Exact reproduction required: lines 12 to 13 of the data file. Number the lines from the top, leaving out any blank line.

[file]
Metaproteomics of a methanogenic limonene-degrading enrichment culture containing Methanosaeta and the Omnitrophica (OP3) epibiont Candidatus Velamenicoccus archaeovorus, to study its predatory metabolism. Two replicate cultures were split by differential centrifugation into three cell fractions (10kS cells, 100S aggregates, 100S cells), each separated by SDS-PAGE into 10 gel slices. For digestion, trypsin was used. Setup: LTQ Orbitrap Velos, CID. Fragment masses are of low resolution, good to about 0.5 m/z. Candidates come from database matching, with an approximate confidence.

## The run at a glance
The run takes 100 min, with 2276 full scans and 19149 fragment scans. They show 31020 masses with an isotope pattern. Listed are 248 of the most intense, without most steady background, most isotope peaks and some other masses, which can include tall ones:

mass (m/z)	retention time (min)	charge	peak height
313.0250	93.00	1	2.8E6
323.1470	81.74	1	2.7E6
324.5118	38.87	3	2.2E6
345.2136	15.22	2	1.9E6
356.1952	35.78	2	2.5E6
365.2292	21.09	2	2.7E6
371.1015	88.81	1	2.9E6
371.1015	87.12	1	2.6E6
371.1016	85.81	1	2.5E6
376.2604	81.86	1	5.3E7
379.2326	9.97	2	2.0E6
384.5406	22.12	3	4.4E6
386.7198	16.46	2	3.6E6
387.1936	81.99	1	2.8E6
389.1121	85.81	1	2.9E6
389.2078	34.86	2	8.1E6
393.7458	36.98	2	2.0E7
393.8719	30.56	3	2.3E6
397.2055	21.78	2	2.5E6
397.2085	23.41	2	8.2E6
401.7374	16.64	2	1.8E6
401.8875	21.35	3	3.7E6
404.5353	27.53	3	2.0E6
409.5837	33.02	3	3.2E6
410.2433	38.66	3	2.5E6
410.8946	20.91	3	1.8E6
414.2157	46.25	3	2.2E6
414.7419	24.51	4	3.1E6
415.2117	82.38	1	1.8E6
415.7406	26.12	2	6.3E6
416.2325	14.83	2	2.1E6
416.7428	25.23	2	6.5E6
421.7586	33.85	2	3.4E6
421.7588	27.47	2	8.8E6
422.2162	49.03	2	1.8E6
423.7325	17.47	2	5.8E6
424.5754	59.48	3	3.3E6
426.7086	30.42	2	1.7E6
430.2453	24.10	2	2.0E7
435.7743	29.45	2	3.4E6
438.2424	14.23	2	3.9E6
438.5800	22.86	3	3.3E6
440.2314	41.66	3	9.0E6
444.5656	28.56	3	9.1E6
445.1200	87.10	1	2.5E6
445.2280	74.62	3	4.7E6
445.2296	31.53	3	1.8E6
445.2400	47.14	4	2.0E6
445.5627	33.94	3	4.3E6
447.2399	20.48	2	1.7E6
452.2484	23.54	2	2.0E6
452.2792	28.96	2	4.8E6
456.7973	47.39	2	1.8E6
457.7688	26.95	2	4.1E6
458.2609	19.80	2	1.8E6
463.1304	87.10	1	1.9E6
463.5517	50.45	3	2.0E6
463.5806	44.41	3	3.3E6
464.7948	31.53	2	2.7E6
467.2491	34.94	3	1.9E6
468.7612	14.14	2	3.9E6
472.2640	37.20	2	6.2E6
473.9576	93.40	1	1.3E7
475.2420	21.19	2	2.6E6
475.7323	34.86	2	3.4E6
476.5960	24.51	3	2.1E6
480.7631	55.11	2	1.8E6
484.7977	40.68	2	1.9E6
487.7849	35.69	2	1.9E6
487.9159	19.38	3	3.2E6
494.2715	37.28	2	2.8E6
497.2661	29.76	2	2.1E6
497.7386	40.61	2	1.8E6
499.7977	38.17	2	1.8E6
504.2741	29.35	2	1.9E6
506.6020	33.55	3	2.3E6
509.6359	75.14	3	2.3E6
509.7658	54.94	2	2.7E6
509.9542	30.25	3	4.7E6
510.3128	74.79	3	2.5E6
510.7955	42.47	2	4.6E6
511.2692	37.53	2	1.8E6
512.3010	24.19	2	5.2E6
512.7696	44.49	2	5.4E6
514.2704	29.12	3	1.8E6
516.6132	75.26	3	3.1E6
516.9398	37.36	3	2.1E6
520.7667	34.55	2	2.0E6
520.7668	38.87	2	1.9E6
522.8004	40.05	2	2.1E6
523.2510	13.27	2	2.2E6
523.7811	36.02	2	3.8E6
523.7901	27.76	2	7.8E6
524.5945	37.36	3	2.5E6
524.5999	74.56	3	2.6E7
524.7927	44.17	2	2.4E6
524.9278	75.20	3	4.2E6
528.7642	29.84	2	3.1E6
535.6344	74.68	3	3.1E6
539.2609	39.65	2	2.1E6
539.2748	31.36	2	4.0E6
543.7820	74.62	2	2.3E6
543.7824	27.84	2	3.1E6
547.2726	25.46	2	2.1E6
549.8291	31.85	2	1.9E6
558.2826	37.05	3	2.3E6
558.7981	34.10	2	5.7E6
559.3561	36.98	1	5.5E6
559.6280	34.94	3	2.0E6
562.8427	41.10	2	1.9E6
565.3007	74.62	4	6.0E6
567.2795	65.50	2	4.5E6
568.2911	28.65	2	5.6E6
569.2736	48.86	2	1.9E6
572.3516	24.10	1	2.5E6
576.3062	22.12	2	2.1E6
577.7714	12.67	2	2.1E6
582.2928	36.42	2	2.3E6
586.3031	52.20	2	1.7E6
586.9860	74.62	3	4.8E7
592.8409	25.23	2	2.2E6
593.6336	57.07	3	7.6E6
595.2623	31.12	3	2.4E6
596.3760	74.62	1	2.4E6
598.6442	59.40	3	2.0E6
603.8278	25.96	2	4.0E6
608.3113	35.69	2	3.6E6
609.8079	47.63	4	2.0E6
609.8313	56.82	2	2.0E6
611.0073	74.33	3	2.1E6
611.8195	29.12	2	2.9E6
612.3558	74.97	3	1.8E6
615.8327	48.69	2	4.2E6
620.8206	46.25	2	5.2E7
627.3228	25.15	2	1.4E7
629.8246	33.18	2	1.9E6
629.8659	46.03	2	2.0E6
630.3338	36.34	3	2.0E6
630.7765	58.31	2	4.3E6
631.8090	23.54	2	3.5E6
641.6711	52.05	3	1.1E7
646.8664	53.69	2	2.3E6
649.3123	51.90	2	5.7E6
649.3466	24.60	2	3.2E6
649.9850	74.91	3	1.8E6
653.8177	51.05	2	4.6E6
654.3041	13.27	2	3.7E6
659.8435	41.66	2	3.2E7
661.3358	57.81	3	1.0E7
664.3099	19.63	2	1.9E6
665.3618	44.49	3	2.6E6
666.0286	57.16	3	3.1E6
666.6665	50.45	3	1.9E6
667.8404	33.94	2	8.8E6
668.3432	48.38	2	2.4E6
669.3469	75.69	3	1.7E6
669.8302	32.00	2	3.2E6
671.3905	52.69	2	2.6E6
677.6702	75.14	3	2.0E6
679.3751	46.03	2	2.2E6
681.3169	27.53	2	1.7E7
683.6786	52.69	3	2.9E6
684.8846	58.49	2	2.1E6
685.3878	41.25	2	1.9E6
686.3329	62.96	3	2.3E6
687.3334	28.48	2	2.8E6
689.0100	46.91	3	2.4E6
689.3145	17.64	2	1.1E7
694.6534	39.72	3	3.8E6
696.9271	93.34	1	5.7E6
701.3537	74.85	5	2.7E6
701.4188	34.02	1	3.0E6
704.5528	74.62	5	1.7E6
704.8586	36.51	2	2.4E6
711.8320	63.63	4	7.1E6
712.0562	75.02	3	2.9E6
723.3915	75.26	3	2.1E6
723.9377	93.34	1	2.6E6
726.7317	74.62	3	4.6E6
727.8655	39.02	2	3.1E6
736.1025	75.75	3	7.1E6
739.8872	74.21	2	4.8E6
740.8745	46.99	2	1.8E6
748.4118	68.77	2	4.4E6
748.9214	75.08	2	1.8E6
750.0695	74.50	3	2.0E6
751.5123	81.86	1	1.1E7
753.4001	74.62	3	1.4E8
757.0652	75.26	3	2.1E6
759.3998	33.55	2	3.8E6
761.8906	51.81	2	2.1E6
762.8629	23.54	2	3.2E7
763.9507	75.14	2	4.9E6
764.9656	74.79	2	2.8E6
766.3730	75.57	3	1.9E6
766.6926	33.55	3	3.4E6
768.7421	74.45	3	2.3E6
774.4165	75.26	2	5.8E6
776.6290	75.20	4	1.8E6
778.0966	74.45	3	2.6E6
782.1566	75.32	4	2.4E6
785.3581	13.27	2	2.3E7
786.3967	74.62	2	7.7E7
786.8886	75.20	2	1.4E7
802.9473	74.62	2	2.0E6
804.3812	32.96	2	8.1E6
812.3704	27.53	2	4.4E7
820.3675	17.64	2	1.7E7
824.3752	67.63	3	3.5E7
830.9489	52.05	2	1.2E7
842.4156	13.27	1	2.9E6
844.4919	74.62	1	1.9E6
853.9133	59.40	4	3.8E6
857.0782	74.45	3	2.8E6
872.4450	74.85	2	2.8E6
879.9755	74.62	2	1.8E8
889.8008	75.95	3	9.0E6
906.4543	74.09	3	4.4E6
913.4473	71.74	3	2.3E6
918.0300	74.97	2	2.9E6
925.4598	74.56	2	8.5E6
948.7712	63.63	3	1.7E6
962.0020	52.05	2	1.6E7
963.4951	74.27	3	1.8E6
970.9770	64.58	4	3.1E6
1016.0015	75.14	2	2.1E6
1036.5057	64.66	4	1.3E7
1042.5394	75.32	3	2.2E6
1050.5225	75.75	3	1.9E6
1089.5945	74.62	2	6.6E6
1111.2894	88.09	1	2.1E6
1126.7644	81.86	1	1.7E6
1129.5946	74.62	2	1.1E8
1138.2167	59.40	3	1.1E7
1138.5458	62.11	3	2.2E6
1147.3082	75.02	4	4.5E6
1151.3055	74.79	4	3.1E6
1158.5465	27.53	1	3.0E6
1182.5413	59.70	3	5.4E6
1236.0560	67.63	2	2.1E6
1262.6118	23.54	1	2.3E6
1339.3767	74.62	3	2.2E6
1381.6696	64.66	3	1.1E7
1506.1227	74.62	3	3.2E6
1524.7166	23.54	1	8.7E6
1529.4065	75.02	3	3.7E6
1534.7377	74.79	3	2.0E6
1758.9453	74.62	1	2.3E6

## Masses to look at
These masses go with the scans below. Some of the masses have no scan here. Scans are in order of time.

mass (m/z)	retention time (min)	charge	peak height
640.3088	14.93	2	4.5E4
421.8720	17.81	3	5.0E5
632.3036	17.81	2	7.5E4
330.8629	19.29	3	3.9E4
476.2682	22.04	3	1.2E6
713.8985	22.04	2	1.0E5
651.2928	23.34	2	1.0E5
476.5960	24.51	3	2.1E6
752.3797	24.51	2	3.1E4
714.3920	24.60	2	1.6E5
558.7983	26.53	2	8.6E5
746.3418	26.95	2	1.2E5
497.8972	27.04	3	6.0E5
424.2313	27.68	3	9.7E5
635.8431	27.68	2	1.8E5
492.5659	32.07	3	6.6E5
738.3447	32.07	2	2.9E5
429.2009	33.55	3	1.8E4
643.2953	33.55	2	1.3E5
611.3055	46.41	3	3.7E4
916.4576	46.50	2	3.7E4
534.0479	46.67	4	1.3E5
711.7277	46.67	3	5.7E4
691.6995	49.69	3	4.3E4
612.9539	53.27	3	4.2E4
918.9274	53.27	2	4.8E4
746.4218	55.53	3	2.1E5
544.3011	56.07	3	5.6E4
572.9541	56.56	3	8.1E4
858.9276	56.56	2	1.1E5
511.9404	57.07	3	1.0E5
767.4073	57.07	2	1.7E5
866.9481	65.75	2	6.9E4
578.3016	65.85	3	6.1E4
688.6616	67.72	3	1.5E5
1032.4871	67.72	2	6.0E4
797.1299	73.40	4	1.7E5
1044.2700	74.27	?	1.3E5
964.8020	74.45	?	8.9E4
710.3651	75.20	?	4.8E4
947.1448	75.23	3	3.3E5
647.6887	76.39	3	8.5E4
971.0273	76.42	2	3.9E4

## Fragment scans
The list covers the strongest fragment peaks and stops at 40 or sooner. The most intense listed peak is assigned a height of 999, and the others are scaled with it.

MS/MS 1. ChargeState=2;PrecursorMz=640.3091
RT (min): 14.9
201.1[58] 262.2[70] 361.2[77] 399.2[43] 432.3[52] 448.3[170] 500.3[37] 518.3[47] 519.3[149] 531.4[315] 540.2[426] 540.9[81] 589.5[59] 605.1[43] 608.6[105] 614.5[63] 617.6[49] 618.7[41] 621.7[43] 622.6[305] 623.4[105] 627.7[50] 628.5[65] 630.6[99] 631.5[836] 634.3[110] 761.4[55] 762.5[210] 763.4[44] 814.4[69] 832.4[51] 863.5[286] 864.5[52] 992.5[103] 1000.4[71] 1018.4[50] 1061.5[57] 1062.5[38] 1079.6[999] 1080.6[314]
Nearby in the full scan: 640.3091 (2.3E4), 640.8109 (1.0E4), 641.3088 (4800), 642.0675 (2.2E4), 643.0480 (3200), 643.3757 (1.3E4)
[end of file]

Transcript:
371.1015	87.12	1	2.6E6
371.1016	85.81	1	2.5E6